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I don't think any of the London residents here can answer your question without knowing some more details about you – your age, your career, potential earnings, interests, where you come from. The living options, and associated expenses, vary hugely across London.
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May 29th, 2013, 04:31 AM
  #4
 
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Hello!

Welcome to London

I relocated about 2 years ago, so can understand how you must feel.

Housing

Rent: including bills/council tax(about 100-150 per month), looks like you are looking at the £900-1300 pcm range? I would look into trying out a flatshare instead of a standalone flat. Make new friends, and its a cheaper option! I would try sites like asmallworld (its by invitation only, to keep it niche and safe), houseshare, spareroom. For standalone housing, try globrix to get an idea of the houses. They also have a very convenient map functionality.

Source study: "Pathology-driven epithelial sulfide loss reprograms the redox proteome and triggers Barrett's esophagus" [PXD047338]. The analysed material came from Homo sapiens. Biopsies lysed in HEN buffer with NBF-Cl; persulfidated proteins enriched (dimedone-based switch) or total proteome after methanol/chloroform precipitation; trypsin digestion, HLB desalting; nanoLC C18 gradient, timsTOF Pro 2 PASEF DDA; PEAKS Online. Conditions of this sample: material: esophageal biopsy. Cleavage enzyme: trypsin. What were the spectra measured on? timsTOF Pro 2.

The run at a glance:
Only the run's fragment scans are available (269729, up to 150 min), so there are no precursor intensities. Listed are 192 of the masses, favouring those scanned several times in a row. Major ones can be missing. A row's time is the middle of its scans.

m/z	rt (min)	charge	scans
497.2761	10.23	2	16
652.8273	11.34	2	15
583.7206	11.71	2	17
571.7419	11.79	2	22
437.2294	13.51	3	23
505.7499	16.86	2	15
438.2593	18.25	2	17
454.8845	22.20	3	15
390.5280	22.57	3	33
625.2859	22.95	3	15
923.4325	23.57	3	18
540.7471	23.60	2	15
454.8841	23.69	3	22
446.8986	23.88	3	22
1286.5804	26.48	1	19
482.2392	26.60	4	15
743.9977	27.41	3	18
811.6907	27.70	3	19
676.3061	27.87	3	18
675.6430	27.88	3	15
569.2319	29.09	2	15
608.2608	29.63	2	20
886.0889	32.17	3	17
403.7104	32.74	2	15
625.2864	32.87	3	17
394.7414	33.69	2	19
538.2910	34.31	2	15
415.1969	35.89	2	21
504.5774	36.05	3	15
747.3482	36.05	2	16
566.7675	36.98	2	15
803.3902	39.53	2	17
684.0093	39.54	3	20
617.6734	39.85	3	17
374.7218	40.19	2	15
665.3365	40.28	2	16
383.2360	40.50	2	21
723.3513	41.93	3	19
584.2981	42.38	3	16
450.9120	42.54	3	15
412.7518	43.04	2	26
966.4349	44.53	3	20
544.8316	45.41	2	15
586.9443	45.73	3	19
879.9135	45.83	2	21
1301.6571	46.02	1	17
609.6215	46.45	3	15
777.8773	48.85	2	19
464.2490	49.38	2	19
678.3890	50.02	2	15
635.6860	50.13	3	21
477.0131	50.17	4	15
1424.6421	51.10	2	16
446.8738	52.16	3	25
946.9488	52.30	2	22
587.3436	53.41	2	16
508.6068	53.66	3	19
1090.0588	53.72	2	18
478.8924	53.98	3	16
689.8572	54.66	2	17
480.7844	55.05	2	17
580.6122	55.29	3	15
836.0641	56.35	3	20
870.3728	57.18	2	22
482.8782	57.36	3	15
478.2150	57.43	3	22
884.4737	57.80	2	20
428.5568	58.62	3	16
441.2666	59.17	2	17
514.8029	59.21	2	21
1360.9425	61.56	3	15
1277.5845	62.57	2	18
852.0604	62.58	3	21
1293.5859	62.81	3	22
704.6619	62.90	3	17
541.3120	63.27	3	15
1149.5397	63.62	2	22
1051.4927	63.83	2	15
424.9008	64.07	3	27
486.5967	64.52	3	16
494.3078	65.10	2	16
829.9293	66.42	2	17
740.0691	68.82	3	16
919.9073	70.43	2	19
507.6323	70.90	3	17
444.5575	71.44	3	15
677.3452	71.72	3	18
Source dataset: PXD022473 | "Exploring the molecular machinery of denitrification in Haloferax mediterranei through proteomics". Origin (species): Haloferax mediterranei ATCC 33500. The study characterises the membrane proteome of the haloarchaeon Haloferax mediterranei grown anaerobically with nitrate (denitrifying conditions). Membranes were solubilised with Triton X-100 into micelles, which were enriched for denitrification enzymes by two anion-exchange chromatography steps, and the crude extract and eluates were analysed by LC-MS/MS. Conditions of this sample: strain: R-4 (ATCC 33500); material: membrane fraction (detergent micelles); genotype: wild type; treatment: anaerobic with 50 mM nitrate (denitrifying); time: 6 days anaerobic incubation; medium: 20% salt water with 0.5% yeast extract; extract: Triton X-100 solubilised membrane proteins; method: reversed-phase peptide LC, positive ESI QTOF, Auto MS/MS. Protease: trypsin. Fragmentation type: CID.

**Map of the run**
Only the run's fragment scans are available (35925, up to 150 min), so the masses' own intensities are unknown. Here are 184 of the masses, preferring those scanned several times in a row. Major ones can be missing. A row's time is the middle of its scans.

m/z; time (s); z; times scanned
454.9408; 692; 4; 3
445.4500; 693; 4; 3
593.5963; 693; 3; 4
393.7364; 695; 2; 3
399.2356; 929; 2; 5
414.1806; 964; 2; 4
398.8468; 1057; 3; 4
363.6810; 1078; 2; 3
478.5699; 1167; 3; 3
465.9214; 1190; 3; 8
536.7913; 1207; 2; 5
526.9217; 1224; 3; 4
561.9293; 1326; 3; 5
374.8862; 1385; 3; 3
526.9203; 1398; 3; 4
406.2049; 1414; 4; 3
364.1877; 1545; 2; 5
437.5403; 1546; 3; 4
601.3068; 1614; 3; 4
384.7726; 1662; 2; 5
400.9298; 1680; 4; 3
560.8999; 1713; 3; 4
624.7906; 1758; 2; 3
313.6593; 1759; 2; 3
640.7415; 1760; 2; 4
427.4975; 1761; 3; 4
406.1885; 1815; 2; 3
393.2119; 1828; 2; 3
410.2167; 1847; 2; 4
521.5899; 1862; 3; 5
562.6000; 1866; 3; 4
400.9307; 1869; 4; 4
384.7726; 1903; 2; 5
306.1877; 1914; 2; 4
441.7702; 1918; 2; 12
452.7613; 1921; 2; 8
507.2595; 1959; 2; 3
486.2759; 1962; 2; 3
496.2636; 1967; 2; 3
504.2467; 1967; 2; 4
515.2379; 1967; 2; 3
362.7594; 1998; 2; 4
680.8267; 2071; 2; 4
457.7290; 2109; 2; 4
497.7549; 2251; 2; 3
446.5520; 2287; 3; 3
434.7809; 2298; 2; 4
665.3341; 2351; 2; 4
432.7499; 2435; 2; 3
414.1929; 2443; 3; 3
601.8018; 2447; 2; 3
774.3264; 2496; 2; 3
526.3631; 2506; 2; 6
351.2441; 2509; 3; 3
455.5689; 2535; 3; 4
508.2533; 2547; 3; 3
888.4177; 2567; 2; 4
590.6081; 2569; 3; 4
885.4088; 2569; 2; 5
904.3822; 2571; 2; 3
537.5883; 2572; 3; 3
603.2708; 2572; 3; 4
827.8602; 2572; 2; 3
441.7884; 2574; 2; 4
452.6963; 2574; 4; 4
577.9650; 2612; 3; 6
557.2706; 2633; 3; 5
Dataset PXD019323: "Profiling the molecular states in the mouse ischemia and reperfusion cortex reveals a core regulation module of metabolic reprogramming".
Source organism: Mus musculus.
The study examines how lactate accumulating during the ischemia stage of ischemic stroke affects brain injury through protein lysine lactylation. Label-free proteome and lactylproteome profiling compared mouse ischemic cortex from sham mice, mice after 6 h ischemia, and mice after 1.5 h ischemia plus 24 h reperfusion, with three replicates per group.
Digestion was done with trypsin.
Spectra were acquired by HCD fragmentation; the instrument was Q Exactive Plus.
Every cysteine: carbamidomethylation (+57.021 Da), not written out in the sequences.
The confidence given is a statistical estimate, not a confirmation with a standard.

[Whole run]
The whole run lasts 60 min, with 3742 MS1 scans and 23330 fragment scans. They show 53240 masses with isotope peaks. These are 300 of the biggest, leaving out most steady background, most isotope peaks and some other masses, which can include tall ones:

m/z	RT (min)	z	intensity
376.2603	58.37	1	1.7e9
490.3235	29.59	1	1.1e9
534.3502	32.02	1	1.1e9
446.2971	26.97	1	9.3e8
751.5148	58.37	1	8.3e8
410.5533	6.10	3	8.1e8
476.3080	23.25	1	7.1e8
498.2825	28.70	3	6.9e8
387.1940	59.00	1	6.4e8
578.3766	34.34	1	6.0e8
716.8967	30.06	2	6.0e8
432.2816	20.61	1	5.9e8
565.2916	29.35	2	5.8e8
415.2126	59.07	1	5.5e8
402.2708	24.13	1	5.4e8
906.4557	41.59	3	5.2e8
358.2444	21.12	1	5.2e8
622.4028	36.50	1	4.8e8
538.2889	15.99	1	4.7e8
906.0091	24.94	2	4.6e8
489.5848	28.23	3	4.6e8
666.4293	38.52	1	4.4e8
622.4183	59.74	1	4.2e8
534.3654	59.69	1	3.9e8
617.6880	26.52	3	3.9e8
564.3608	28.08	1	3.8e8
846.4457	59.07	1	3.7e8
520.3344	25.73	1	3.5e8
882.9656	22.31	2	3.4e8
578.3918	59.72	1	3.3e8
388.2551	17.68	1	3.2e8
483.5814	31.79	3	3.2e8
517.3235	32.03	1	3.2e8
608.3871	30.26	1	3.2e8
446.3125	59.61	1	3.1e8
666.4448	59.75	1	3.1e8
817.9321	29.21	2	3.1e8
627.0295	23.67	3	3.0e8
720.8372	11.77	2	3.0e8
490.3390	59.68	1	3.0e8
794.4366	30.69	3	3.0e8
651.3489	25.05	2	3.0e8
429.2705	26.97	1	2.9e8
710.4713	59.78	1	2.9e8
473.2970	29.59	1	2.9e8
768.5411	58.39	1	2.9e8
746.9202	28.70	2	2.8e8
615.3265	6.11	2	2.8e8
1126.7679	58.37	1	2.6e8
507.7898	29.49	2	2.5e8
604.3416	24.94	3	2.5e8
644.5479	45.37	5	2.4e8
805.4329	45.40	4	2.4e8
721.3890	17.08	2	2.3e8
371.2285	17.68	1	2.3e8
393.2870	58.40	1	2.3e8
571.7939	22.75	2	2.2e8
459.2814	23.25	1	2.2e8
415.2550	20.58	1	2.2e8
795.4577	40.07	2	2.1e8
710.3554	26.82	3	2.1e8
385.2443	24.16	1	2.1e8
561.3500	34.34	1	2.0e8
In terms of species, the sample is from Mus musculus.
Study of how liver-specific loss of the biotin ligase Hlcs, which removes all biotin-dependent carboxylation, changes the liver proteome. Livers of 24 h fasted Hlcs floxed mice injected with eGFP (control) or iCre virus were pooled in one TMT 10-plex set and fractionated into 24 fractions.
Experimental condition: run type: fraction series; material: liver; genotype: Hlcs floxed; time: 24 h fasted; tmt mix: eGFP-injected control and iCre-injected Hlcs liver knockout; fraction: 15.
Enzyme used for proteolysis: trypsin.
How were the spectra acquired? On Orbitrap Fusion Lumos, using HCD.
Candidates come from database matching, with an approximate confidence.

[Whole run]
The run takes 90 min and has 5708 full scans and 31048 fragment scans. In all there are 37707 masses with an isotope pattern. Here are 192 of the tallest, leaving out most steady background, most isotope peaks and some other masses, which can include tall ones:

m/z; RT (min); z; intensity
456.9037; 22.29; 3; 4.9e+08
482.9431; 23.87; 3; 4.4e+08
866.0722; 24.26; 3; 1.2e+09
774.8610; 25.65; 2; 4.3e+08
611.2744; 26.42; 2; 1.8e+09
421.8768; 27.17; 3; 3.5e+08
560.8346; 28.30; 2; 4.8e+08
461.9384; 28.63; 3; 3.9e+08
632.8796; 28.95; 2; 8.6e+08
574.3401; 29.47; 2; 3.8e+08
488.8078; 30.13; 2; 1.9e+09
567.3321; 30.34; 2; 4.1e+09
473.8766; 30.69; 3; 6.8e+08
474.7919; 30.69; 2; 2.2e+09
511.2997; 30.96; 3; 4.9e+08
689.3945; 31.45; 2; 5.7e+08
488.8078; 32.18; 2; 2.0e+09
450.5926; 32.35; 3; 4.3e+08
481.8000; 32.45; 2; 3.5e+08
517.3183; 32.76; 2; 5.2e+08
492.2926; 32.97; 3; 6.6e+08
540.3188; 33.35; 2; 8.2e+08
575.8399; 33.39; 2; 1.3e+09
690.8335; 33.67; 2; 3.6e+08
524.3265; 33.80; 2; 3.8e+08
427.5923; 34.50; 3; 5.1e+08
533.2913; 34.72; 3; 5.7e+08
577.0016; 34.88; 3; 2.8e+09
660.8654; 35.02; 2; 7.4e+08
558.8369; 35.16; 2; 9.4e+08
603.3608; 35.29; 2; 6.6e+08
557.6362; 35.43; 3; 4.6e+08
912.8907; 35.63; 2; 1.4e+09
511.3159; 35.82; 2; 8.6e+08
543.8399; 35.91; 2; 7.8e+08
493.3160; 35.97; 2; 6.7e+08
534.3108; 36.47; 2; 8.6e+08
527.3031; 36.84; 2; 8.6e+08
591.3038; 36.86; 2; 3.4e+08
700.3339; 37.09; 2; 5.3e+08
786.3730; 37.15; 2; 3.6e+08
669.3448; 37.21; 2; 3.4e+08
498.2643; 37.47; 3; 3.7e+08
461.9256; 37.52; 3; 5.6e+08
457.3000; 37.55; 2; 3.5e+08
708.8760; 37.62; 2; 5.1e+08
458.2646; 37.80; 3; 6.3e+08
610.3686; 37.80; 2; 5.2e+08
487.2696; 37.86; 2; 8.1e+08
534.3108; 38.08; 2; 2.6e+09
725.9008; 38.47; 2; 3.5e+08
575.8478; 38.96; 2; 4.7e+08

Im not sure about your age and also the kind of work you do, your interests etc, so the suggestions would be generic:

1. Baker Street (where I live) - Quite central and has very good connections into the city, close to a park (huge bonus), and has nice shopping and restaurants close by

2. Lancaster Gate/ Bayswater - Parks (you will notice a theme here, but really its a very big advantage), good connections into the city

3. West Hampstead - the houses are usually much better value for money. the area is very nice, good crowds, parks, and nice restaurants

4. Pimlico - close to the river, with pretty looking buildings

5. Maida Vale/ Warwick Avenue - next to little venice, pretty buildings.

6. Angel/ Old Street - heaven in terms of food and culture. the crowd is younger. (I dont know your age!)

Frankly London has a lot of great localities. The key things when house hunting:
Distance from a tube station (try to keep it at 5-10 mins).
Try staying North or West for posher localities. South and East are younger but also can be unsafer (gosh i hope i dont offend anybody).
You havent mentioned where your work would be, but keep commute to work as abo best tube lines in general are Jubilee and Central (IMO obviously, this can differ from person to person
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May 29th, 2013, 04:34 AM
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oops i pressed submit by mistake, please read last paragraph again:

Frankly London has a lot of great localities. The key things when house hunting: